The Curse of Medusa: A Tragedy

All of us love stories don't we? Books, movies, series, anime, role-playing games, all of these are such a great escape from reality. Or, is it really? In my personal opinion, a great story is made when the story has elements we relate to. Even the fantasy ones. That's why I adore Greek mythology. The Greek gods are passionate. They make mistakes. Jealousy, lust, pride, cruelty; they are not exempt from any of the negative emotions or characteristics. And sometimes, the Gods are the monsters in the story.


You must be familiar with Medusa, an ugly monster with snakes for hair who turns any man who looks at her into stone. Legend has it that the hero Perseus beheaded Medusa. Sounds like a nothing-special story doesn't it?

The Story of Medusa


Medusa
The cursed Medusa: Percy Jackson style

Once upon a time (I have always wanted to use this clichéd beginning), there were three sisters born to Phorcys and Ceto: Medusa, Stheno, and Euryale. Stheno and Euryale were immortal while Medusa was a mere mortal.


Medusa was a ravishingly beautiful maiden. Her hair was her crowning glory and many suitors vied for her hand. However, Medusa was uninterested in them all as she devoted her life as a priestess praying to Athena, the Goddess of Wisdom and War. Hence, Medusa spent her days pious and virtuous, knowing not that a calamity was to befall her soon.



The fame of the beautiful priestess had spread far and wide. It reached the ears of the powerful sea god, Poseidon too. One of the most temperamental and greedy Gods, Poseidon set out to possess the famed beauty. Medusa being a priestess did nothing to stop him from pursuing her for there had always been a rivalry between Poseidon and Athena.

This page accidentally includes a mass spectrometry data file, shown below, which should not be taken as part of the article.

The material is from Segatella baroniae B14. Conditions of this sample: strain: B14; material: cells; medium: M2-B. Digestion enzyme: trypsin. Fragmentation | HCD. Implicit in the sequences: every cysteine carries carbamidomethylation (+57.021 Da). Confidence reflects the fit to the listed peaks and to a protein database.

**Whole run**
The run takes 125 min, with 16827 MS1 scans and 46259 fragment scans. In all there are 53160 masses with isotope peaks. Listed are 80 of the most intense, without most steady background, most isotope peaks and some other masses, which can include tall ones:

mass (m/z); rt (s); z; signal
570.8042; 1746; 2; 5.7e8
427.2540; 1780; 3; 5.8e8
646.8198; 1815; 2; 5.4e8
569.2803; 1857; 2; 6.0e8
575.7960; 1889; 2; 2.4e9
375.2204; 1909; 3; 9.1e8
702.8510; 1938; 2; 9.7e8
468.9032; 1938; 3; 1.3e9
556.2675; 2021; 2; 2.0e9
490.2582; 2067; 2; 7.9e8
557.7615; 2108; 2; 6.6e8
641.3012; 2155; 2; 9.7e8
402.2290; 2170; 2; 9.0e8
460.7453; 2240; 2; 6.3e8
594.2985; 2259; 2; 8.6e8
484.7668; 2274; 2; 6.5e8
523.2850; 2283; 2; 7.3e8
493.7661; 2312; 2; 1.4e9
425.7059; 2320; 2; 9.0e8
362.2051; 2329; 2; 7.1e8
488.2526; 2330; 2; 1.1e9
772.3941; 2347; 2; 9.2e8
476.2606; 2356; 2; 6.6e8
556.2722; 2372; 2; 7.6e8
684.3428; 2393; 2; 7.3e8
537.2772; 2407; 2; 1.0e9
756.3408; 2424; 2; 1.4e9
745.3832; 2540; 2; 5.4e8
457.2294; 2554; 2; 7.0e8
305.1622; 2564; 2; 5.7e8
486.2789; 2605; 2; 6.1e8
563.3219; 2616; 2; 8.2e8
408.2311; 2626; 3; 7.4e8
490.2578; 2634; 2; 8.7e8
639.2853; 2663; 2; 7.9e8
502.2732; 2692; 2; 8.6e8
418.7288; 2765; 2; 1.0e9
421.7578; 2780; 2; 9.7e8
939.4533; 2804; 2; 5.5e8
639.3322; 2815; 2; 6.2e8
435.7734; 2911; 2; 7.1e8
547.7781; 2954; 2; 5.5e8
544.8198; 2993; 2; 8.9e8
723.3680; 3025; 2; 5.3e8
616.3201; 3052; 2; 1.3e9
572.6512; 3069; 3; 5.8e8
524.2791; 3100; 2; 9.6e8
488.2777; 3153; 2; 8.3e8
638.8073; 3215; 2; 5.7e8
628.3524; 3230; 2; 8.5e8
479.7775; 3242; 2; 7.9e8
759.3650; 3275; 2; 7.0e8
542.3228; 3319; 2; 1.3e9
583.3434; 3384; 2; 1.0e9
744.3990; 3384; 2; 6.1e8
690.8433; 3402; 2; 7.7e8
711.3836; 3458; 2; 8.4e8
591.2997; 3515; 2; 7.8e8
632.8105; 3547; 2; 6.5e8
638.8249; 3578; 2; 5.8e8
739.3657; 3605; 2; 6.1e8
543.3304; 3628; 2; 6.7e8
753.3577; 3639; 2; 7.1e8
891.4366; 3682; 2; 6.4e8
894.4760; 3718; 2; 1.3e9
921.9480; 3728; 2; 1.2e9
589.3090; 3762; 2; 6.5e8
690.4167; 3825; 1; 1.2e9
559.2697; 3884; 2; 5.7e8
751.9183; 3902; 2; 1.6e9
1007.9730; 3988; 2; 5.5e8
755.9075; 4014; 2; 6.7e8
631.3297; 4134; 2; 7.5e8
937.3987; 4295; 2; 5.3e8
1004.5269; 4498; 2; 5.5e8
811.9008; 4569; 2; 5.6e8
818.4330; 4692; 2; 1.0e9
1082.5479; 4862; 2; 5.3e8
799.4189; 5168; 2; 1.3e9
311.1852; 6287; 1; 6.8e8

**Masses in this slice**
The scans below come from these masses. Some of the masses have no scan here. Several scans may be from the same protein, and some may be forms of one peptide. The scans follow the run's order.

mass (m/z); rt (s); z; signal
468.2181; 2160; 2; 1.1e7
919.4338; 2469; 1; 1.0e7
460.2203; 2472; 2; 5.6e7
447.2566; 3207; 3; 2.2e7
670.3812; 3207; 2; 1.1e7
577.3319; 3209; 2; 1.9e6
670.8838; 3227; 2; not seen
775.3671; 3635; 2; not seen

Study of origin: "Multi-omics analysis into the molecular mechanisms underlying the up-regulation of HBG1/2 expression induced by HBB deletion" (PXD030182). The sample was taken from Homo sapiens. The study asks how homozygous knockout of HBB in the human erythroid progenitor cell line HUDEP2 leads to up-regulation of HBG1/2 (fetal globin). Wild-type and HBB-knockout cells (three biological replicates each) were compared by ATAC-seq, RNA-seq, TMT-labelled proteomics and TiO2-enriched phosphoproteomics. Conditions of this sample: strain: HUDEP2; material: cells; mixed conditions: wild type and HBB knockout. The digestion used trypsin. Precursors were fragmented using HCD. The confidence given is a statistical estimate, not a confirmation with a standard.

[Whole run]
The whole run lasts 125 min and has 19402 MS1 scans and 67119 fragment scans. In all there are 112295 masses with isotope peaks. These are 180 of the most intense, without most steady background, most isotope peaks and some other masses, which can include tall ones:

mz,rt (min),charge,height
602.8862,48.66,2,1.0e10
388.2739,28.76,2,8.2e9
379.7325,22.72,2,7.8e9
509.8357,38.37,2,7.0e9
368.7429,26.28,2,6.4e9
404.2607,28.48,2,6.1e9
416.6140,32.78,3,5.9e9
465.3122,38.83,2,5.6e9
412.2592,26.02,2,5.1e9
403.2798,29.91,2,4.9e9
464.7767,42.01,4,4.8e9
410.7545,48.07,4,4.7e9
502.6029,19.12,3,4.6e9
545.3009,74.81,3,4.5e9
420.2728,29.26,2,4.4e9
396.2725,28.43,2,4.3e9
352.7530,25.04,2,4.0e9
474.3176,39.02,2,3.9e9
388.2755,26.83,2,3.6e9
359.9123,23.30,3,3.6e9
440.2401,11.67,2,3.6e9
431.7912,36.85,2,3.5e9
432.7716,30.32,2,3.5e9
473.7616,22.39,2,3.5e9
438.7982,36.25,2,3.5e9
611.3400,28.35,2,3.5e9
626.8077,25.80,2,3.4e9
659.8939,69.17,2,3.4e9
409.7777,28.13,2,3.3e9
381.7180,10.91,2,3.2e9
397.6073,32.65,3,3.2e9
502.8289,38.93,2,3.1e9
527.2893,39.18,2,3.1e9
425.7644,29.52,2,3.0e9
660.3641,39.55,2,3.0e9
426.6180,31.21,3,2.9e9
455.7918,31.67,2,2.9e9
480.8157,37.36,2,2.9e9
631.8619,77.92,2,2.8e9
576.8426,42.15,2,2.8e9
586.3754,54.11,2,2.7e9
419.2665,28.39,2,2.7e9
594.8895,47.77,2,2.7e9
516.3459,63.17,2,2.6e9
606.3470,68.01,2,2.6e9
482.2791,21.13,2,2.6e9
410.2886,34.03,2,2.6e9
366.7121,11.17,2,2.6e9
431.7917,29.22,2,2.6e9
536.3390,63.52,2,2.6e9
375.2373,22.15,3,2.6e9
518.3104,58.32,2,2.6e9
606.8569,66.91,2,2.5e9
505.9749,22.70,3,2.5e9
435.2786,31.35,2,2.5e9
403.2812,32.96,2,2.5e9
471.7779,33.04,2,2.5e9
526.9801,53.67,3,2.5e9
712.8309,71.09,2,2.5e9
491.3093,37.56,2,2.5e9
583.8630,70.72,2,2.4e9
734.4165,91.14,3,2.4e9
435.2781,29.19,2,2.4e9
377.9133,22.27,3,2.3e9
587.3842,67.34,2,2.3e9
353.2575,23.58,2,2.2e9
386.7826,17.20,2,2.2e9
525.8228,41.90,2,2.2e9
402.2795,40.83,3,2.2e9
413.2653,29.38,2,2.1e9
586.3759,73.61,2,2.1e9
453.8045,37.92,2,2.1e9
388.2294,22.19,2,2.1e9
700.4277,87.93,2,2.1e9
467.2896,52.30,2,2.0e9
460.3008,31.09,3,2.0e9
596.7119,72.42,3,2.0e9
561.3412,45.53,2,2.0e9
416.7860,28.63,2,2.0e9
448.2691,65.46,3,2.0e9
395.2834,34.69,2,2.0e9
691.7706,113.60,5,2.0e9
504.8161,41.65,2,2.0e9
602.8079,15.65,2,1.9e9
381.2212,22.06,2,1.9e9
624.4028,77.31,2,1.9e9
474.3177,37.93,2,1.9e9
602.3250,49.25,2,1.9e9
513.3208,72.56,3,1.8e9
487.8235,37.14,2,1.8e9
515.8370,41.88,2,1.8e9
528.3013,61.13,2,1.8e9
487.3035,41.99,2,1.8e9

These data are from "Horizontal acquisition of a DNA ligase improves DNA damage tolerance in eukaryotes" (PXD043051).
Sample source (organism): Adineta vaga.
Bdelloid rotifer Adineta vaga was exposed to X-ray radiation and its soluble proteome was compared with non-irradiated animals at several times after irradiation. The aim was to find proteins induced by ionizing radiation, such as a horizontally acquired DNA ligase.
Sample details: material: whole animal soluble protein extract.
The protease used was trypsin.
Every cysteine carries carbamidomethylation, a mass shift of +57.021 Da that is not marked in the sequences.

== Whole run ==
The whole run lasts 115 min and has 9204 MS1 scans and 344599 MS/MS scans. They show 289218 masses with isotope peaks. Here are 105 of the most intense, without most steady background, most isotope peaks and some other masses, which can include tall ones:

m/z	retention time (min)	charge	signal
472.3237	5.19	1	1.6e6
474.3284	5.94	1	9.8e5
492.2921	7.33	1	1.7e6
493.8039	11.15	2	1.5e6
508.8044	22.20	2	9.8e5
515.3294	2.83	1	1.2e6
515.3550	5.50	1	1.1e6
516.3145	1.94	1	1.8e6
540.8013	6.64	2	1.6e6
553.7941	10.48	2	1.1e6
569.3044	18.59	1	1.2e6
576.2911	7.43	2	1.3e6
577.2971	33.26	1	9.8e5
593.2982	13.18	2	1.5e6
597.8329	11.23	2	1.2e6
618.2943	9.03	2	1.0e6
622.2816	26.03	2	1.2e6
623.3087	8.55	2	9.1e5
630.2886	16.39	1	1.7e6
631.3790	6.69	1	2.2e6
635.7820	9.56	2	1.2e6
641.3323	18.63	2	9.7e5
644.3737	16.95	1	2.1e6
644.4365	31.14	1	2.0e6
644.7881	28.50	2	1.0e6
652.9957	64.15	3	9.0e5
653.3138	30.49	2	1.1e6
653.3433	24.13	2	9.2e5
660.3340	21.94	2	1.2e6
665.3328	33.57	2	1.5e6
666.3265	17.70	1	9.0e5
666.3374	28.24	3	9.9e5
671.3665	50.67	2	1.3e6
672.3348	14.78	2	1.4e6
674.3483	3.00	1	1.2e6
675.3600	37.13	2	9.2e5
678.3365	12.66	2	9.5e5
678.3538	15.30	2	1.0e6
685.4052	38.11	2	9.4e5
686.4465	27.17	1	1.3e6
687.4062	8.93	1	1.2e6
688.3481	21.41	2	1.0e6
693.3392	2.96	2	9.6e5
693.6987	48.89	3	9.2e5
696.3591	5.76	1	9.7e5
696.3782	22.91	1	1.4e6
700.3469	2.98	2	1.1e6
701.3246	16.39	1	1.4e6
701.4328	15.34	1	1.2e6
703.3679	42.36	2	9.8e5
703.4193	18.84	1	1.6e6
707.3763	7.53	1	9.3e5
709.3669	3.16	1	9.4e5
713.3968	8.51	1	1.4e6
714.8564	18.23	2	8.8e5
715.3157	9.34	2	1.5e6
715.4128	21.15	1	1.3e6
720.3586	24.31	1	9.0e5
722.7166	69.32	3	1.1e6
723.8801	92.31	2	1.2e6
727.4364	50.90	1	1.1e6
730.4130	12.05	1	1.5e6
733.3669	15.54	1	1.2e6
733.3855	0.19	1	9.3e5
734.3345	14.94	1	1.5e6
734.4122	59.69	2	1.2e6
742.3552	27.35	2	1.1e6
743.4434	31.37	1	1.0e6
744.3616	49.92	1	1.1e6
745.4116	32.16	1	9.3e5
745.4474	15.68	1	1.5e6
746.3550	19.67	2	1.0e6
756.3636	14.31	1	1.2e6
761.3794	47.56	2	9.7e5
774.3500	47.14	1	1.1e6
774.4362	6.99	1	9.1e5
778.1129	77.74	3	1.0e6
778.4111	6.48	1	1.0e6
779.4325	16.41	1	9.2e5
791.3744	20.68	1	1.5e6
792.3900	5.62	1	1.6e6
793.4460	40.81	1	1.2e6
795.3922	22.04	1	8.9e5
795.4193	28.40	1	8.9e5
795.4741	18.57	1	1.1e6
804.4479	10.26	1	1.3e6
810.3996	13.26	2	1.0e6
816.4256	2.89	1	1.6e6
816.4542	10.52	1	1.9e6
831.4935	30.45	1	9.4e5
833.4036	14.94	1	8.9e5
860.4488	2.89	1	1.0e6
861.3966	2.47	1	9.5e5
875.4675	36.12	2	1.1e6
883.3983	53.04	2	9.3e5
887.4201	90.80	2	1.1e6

Of course, Medusa rebuffed Poseidon. The sea god was infuriated and raped the innocent girl in the temple of Athena. After all, consent is a difficult concept to understand even now for many. The very deity that Medusa worshipped with all her heart looked the other way while the heinous act was committed in front of her very statue. After all, Athena did not want to pick a fight with the powerful Poseidon and jeopardize her own standing.


Stheno and Euryale tried to stop the crime against their sister. They were, alas, too late. Once Poseidon left, Athena appeared. She could not ignore the sacrilege of her temple. So, she punished the reason for the crime. She cursed Medusa to become a Gorgon monster. The famed beauty was no more. There was instead a terrifying visage with snakes for hair. The curse did not stop there. Any man who looked her in the eye would be turned into stone. The sisters were cursed to become Gorgon monsters too for their part in the crime. Wondering what their crime was? I am too. I believe it is because they protested against the unfair treatment of their innocent sister. Wait. She is not innocent anymore, is she?

Medusa and her sisters were then exiled to live in a far-off island. Men still couldn't leave them alone. "Heroes" from far and wide tried to slay the Gorgon monsters. Unsurprisingly, all were turned into stone. Until the hero Perseus. Perseus beheaded Medusa by watching the reflection in his shield. Ironically, the shield was provided by Athena. Using her head conveniently to get rid of his enemies, Perseus then gifted it to Athena. Athena is still using Medusa's head as part of her very own weapon.

 

In this story, Medusa was a victim through and through. A victim of objectification, rape, victim-blaming, and persecution because of her curse. It has been argued that Athena gave the curse as a blessing, a protection against all men. Is that really acceptable? To me, it just sounds like absolving men of all their responsibilities. There is an adage in Malayalam: "Whether a leaf falls on a thorn or a thorn falls on a leaf, it’s always bad for the leaf." Here, the leaf being the woman and the thorn being the man. Cursing Medusa for something she had no control over, Athena enforces it very effectively. We may argue that the story is old, but the circumstances of modern society remain the same. When we hear rape, the reactions vary from "What was she wearing?" to "Was she out at night?".


To me, Medusa was never a monster. The real monsters were Poseidon and Athena. The perpetrator and the judging aftermath.